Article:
Phoenix (September 21, 2010) — Growth was buzzing around the country 5 years ago, but Atlanta had a very different response than most burgeoning cities. The Livable Communities Coalition was formed to slow down growth in metro Atlanta, help figure out how to accommodate 2 million more people by 2030 and help the Atlanta region grow in a sensible, sustainable way.
The Coalition proposed ideas such as the preservation of green space, increased density around town center, connecting those centers with transit and providing a multitude of housing options for its citizens. Just like the rest of the country, the fast pace of growth came to a screeching halt and now the Coalition is adapting its message accordingly. But isn’t less growth and less sprawl exactly what they wanted?
The Coalition has since evolved into more of a public policy and advocacy organization focused on transportation and land-use. Its recommendations at its inception still ring true to address quality of life, mixed-use development, affordable housing choices, integrating transportation with land use, and greenfield development. These recommendations ultimately make good economic sense by building on past investments but will they ring true when the economy rebounds?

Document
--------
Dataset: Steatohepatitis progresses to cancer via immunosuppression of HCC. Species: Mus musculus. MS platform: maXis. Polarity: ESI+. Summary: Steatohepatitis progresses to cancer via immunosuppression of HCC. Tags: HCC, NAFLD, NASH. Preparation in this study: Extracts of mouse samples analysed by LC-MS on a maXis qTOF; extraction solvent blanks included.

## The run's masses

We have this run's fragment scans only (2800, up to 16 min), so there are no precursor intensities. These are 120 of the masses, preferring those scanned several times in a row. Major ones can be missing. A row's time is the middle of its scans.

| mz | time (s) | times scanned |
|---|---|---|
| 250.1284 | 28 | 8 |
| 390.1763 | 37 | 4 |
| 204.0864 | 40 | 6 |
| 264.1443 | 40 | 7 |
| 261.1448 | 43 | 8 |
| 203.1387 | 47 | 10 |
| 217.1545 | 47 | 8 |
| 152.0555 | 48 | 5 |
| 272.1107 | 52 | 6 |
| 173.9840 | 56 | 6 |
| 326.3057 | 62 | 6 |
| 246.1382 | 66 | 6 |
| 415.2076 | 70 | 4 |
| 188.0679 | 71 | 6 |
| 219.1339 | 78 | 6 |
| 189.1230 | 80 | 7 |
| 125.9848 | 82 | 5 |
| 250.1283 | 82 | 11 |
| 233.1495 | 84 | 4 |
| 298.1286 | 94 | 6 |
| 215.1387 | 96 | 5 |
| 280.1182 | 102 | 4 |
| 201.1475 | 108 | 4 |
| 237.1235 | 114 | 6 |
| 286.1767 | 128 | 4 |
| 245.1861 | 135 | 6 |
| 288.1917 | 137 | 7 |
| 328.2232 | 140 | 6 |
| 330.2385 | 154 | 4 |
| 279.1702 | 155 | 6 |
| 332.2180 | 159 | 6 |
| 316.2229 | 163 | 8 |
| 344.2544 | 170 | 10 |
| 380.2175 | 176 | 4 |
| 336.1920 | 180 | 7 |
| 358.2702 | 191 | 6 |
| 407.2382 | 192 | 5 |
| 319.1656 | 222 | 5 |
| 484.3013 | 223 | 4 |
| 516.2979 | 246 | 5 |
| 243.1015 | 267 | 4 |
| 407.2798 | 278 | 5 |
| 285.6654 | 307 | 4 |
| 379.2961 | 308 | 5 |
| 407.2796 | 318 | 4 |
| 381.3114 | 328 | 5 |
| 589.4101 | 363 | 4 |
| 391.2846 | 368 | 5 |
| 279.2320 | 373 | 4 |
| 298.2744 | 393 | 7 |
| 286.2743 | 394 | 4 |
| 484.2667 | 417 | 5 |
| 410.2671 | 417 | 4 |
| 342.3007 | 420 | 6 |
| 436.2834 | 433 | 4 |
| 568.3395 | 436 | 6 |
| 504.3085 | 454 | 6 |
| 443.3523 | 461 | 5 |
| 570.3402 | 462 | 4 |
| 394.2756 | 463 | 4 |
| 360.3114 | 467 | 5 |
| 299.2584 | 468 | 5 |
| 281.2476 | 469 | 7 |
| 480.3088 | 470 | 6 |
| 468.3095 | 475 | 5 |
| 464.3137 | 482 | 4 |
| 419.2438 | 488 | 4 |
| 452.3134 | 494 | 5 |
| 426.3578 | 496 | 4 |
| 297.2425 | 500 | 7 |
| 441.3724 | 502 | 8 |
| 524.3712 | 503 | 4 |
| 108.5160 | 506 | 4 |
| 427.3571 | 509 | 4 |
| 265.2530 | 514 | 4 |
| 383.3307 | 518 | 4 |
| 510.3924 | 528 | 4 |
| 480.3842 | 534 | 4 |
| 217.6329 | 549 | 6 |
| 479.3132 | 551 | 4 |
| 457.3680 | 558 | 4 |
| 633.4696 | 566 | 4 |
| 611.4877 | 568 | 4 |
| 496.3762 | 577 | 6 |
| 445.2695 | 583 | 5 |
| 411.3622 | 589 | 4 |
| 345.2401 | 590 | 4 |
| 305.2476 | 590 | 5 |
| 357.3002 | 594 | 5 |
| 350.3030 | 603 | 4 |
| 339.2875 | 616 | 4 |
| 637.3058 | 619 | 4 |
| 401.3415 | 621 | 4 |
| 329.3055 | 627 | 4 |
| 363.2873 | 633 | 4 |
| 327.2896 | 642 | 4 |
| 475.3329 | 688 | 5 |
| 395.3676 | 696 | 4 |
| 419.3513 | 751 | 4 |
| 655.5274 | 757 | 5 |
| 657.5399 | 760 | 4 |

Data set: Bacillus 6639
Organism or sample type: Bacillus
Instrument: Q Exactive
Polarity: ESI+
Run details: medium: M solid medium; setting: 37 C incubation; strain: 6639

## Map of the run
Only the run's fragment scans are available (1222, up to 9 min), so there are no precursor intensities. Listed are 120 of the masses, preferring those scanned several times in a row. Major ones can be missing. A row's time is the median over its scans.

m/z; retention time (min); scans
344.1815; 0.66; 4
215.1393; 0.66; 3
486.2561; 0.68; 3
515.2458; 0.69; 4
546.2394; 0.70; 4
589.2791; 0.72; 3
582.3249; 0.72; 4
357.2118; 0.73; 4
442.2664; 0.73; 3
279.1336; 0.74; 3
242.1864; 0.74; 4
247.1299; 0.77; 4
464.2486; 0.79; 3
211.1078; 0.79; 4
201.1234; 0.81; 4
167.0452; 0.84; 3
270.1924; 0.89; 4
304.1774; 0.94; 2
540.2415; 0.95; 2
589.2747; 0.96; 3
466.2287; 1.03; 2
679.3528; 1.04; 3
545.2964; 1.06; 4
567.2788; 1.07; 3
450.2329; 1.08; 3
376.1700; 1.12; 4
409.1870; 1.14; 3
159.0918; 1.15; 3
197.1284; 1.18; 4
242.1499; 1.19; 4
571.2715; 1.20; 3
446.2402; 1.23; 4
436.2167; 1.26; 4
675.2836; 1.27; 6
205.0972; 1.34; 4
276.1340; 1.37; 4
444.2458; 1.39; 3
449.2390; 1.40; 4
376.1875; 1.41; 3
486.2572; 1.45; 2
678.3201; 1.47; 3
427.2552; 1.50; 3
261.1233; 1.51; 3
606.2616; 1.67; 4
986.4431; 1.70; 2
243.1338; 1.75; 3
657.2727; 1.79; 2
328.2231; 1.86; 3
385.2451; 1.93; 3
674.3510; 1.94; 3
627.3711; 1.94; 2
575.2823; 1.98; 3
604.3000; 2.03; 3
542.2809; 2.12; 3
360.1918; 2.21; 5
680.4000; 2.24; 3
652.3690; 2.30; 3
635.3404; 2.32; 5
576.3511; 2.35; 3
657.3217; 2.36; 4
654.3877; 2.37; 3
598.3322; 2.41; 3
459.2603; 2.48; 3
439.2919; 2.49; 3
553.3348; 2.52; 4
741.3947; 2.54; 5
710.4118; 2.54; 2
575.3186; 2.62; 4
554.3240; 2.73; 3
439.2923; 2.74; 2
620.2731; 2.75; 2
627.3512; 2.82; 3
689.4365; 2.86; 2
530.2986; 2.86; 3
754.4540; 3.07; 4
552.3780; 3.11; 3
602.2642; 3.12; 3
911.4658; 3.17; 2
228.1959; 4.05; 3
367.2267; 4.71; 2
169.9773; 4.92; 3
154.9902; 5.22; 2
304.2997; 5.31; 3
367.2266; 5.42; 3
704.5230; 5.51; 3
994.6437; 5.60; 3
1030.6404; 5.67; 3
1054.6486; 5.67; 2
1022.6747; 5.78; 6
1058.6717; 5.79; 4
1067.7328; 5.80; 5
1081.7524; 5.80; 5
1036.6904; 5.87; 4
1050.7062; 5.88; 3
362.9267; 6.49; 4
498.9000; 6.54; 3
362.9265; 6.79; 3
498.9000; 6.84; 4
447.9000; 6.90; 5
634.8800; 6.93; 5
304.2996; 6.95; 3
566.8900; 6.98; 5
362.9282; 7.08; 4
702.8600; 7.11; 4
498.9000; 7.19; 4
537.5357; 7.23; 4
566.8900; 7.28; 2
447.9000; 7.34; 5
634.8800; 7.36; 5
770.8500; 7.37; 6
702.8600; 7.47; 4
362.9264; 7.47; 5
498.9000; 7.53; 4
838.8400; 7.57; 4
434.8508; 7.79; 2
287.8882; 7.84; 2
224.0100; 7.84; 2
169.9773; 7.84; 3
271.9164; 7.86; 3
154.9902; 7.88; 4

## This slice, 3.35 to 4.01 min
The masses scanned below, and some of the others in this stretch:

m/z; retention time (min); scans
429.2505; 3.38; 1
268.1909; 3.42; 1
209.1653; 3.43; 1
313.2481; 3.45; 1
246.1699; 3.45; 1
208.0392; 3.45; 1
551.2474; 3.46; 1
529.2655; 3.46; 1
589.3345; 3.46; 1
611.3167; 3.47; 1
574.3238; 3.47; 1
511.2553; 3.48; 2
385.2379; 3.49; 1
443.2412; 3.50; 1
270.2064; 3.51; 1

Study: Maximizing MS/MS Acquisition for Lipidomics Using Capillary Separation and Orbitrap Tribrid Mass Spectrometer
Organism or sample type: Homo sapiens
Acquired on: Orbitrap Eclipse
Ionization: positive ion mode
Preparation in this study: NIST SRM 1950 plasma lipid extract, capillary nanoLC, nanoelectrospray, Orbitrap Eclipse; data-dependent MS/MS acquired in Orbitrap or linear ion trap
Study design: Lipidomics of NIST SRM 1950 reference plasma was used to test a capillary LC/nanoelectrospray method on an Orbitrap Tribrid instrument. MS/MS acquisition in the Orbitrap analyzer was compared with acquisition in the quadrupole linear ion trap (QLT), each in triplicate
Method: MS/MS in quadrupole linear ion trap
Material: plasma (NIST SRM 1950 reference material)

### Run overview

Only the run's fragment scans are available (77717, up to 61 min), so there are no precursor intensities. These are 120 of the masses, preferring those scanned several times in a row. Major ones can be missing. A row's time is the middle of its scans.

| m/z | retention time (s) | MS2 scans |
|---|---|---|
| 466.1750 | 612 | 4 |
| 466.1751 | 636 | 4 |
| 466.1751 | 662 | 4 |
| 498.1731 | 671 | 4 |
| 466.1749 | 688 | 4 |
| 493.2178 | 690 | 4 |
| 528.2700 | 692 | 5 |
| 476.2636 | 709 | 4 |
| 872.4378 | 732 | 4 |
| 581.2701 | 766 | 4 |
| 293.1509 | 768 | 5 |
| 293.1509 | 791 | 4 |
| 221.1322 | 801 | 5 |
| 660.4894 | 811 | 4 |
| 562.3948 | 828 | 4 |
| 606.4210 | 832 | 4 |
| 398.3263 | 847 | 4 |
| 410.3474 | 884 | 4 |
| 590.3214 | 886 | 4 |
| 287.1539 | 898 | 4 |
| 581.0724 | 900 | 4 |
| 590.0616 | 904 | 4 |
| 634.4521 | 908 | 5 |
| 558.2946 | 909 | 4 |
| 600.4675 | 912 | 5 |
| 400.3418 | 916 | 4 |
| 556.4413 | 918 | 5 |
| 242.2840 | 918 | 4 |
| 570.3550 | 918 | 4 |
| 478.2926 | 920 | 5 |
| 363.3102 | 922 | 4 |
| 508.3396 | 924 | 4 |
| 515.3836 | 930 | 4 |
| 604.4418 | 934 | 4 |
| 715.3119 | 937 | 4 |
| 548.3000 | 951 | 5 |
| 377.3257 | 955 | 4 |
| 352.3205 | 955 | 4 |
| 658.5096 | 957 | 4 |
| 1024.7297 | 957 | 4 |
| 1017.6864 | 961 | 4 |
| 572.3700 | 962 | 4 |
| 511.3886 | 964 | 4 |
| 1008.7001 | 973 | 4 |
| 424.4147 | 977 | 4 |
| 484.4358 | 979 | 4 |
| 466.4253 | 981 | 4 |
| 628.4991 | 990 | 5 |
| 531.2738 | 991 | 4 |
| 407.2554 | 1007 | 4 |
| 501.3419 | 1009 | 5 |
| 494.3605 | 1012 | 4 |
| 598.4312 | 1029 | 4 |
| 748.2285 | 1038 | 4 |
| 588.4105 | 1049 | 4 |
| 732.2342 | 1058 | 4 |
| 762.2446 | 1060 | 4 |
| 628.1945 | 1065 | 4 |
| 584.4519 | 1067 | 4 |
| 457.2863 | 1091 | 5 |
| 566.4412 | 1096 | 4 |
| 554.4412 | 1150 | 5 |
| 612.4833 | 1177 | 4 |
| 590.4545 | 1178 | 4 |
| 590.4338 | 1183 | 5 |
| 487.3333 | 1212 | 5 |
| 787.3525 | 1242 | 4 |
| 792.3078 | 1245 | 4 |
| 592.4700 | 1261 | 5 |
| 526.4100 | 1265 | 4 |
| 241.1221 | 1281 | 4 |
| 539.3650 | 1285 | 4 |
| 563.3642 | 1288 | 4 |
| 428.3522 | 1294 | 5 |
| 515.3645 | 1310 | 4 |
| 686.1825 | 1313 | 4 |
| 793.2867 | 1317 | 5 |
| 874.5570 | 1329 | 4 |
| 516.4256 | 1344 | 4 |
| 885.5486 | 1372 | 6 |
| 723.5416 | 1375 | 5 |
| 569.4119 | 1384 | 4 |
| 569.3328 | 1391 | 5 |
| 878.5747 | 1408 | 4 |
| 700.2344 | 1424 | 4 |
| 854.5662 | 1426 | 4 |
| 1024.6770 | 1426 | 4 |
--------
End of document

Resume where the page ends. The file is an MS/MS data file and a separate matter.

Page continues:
To say that the Coalition has been busy over the past 5 years to influence these objectives on a local, regional and national basis is an understatement. The Coalition boasts an impressive list of accomplishments including: advocating for transit funding advocacy, developing a comprehensive workforce housing analysis for DeKalb County, helping shape a new transportation policy for Georgia, influencing Federal transportation spending in Georgia, introducing the region’s first comprehensive Smart Growth Scorecard, creating a land use handbook for local officials, building support for density, winning a ballot initiative to preserve the Tax Allocation District (TAD) study, preparing a template for retrofitting close-in suburbs and defining key principles for smart growth. The Coalition has engaged in all of these efforts by an impressive public outreach that addressed hundreds of thousands of metro Atlantans through publications, electronic communications, news media coverage, and presentations to audiences.
Read more at Saporta Report…